As soon as Fendi announced its Strap You line of mix-and-match bag straps, it was foretold. As with bag charms, Fendi had not exactly invented the product category–a handful of brands, most notably Louis Vuitton, have sold simple, a la carte straps for years–but it took the straps to their logical creative extremes, and customers responded. And when customers respond, other brands tend to leap into action.
If you feel like you’ve noticed a lot of straps popping up lately, you’re right–they’re abundantly available at virtually every price point from $50 to $1,500, every aesthetic from ultra-girly to industrial and in materials from canvas to crocodile. Virtually all high-end online retailers have added a “bag accessories” designation to their shopping category navigation, and those areas are filled mostly by bag charms, straps and a few other embellishments like leather stickers. As seasons tick by, more and more designers enter the category, and its rapid growth shows no signs of slowing.
I shopped around for 20 of the best bag straps, which you can check out below, and during that process, it became clear that there are basically two types of straps available: those under $500, which are accessible to shoppers who want a little variety and personalization for their existing bags, and those above $500, which are a new way to sell to a consumer class that has so much money it has run out of other things to buy.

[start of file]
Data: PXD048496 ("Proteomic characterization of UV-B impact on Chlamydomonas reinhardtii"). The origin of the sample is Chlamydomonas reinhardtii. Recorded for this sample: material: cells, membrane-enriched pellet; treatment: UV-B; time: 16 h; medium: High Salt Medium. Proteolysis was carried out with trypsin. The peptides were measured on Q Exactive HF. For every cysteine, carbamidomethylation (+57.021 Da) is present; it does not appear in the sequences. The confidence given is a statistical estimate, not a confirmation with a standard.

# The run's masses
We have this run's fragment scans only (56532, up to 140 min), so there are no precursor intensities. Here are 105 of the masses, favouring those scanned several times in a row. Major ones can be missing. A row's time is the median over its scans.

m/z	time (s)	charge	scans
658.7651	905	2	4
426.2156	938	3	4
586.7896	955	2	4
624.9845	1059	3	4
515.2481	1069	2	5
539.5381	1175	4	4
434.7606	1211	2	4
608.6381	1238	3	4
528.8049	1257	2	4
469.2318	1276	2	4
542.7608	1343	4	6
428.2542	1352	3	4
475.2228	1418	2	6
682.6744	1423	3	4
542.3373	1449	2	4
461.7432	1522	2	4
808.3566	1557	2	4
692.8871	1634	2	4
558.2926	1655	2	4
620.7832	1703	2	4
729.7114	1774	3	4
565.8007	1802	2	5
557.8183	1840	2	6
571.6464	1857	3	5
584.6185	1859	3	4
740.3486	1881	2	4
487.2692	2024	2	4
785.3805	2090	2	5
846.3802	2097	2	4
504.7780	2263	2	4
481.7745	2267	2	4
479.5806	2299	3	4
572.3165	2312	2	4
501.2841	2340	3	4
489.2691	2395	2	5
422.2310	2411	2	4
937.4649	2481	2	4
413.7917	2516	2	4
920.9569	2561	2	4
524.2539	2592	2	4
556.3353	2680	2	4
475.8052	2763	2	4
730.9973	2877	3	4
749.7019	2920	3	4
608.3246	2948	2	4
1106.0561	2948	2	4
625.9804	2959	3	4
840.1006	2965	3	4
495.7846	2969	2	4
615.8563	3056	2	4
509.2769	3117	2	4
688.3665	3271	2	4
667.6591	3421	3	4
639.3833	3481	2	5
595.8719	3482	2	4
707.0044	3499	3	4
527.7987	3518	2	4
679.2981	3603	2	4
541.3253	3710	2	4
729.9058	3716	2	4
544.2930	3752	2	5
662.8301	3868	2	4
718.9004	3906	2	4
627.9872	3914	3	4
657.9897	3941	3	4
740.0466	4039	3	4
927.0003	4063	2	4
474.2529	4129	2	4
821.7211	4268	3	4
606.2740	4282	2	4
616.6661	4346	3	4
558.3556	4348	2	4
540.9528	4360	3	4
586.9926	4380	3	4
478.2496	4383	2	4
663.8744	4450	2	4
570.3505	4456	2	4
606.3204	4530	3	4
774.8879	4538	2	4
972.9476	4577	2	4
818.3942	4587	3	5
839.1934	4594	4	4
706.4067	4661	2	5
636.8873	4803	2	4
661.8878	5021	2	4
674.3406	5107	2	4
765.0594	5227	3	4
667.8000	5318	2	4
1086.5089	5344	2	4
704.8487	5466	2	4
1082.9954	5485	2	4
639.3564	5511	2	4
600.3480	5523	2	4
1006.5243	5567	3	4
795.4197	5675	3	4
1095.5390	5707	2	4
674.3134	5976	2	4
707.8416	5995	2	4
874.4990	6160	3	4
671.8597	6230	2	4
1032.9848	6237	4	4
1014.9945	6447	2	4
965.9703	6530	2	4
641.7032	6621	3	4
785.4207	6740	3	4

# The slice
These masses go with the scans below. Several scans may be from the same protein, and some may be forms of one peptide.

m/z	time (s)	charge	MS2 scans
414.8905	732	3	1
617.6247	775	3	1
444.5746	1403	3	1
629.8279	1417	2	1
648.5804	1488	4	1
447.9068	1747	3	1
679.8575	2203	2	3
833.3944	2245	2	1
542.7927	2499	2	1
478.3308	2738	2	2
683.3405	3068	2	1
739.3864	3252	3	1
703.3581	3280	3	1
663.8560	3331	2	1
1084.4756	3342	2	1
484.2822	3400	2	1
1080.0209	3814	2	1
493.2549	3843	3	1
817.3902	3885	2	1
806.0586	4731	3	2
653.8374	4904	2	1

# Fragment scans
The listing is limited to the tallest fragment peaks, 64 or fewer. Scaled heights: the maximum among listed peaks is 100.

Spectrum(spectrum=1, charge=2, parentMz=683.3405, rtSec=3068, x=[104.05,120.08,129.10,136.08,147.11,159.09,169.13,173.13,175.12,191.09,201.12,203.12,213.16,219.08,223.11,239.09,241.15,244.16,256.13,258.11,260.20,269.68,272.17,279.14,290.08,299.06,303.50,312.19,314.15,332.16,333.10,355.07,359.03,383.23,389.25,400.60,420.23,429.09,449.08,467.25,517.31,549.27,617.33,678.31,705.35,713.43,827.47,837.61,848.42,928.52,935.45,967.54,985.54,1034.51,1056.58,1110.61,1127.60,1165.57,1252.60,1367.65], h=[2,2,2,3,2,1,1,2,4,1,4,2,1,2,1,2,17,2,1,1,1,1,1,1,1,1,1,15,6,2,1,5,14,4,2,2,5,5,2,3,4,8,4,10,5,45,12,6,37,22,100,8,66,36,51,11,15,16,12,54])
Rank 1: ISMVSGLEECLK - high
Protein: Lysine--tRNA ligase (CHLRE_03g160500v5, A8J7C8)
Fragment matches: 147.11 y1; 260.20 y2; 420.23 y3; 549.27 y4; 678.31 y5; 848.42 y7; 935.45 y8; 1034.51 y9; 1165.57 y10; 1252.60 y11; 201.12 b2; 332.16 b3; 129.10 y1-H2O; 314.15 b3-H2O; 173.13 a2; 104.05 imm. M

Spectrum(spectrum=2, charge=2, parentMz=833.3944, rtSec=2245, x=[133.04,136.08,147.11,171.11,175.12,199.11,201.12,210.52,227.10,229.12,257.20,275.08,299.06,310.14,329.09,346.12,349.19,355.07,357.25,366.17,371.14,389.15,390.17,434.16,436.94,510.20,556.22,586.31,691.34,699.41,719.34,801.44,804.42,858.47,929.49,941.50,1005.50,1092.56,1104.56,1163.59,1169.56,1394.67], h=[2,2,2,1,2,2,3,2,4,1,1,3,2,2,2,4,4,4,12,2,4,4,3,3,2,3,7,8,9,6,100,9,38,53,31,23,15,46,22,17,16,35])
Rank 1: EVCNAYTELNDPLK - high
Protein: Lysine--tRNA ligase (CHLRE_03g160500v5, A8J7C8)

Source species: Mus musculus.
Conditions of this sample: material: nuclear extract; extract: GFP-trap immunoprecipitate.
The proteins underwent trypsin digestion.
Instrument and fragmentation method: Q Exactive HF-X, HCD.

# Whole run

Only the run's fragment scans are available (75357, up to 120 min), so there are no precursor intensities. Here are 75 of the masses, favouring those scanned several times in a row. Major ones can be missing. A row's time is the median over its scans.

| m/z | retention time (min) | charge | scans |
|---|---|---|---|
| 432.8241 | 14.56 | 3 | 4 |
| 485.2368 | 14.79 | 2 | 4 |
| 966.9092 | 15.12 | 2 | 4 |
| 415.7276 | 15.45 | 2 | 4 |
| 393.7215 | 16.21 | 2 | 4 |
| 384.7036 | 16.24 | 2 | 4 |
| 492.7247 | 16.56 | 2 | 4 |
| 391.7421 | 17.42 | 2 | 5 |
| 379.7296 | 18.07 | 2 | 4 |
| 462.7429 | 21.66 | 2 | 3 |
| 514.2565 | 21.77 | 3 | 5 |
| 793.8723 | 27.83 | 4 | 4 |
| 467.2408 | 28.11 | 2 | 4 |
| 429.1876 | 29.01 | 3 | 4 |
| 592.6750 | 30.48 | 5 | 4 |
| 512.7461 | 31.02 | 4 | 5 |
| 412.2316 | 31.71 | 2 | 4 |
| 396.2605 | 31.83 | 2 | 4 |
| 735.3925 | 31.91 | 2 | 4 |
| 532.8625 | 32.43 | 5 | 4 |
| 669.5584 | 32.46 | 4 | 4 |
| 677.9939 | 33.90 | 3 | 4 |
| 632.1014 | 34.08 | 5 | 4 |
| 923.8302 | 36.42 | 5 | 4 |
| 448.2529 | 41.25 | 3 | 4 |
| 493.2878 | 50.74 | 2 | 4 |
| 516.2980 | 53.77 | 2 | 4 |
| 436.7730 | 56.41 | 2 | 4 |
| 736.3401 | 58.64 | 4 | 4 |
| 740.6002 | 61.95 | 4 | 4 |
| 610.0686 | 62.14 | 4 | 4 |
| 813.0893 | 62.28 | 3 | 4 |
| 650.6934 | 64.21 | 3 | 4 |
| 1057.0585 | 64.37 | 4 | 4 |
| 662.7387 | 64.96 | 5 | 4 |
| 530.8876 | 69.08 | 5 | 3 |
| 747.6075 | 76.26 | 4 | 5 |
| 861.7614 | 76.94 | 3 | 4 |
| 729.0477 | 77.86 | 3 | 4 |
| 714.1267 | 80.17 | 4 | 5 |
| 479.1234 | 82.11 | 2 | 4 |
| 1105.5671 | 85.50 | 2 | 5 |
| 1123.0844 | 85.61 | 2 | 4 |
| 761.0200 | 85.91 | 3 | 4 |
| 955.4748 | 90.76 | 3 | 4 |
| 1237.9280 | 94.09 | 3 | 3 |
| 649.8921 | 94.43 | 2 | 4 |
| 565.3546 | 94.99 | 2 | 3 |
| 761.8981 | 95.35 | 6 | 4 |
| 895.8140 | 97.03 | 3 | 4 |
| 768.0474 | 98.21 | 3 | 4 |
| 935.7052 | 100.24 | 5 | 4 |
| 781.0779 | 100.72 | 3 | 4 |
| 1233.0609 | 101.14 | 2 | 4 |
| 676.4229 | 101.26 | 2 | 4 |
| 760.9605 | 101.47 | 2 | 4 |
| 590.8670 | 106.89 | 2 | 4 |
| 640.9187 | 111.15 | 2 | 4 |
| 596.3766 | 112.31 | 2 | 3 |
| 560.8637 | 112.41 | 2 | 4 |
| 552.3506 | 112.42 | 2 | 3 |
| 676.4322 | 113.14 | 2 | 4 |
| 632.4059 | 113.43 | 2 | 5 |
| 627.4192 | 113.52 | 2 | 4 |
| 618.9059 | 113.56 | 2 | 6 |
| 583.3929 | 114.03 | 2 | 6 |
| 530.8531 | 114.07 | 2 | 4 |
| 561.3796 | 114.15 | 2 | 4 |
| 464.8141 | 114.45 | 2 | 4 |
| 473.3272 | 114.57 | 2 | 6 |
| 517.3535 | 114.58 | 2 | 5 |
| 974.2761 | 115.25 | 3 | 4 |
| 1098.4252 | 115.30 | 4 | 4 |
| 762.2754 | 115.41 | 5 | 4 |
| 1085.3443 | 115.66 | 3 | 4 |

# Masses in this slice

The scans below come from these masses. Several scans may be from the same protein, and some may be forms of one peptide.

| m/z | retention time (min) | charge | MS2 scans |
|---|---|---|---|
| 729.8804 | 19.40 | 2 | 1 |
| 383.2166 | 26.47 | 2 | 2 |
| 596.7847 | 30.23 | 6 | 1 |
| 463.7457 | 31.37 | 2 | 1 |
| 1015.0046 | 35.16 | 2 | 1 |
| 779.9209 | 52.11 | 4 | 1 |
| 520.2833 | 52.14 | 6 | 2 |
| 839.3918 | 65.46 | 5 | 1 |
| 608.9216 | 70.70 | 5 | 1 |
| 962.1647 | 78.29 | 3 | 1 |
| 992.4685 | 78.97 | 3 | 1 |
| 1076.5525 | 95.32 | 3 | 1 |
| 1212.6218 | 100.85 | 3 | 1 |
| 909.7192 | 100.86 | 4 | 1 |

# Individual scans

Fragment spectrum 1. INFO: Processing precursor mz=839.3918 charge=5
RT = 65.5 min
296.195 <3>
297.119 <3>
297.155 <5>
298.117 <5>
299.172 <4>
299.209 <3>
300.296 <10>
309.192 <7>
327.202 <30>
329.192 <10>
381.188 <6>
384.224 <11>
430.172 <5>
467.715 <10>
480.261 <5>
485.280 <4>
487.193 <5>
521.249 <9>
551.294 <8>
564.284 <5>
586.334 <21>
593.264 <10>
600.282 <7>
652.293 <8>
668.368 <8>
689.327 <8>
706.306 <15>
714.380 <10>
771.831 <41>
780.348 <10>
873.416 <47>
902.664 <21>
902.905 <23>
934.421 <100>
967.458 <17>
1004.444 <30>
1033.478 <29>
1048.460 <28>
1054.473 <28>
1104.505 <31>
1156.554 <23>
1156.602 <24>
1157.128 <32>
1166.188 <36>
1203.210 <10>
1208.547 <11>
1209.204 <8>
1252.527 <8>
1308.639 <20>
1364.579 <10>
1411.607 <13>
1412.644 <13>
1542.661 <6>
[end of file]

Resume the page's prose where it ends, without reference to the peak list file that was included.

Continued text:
As a shopper, my interest is mainly in the straps that cost a couple hundred bucks or less, and that interest is mainly practical. I have several bags whose straps are the primary reason I don’t use them more often–either they’re too short, too thin, too difficult to adjust or worn out from past use. Spending $100 or $200 to get those much more expensive bags back into my rotation is a lot more affordable than buying a new bag entirely, and when a good leather repair shop will charge you almost that much to fix a worn strap anyway, it might even be a genuinely valuable option for shoppers to have. On the other end of the price spectrum, well–$1,500 means wildly different things to different people.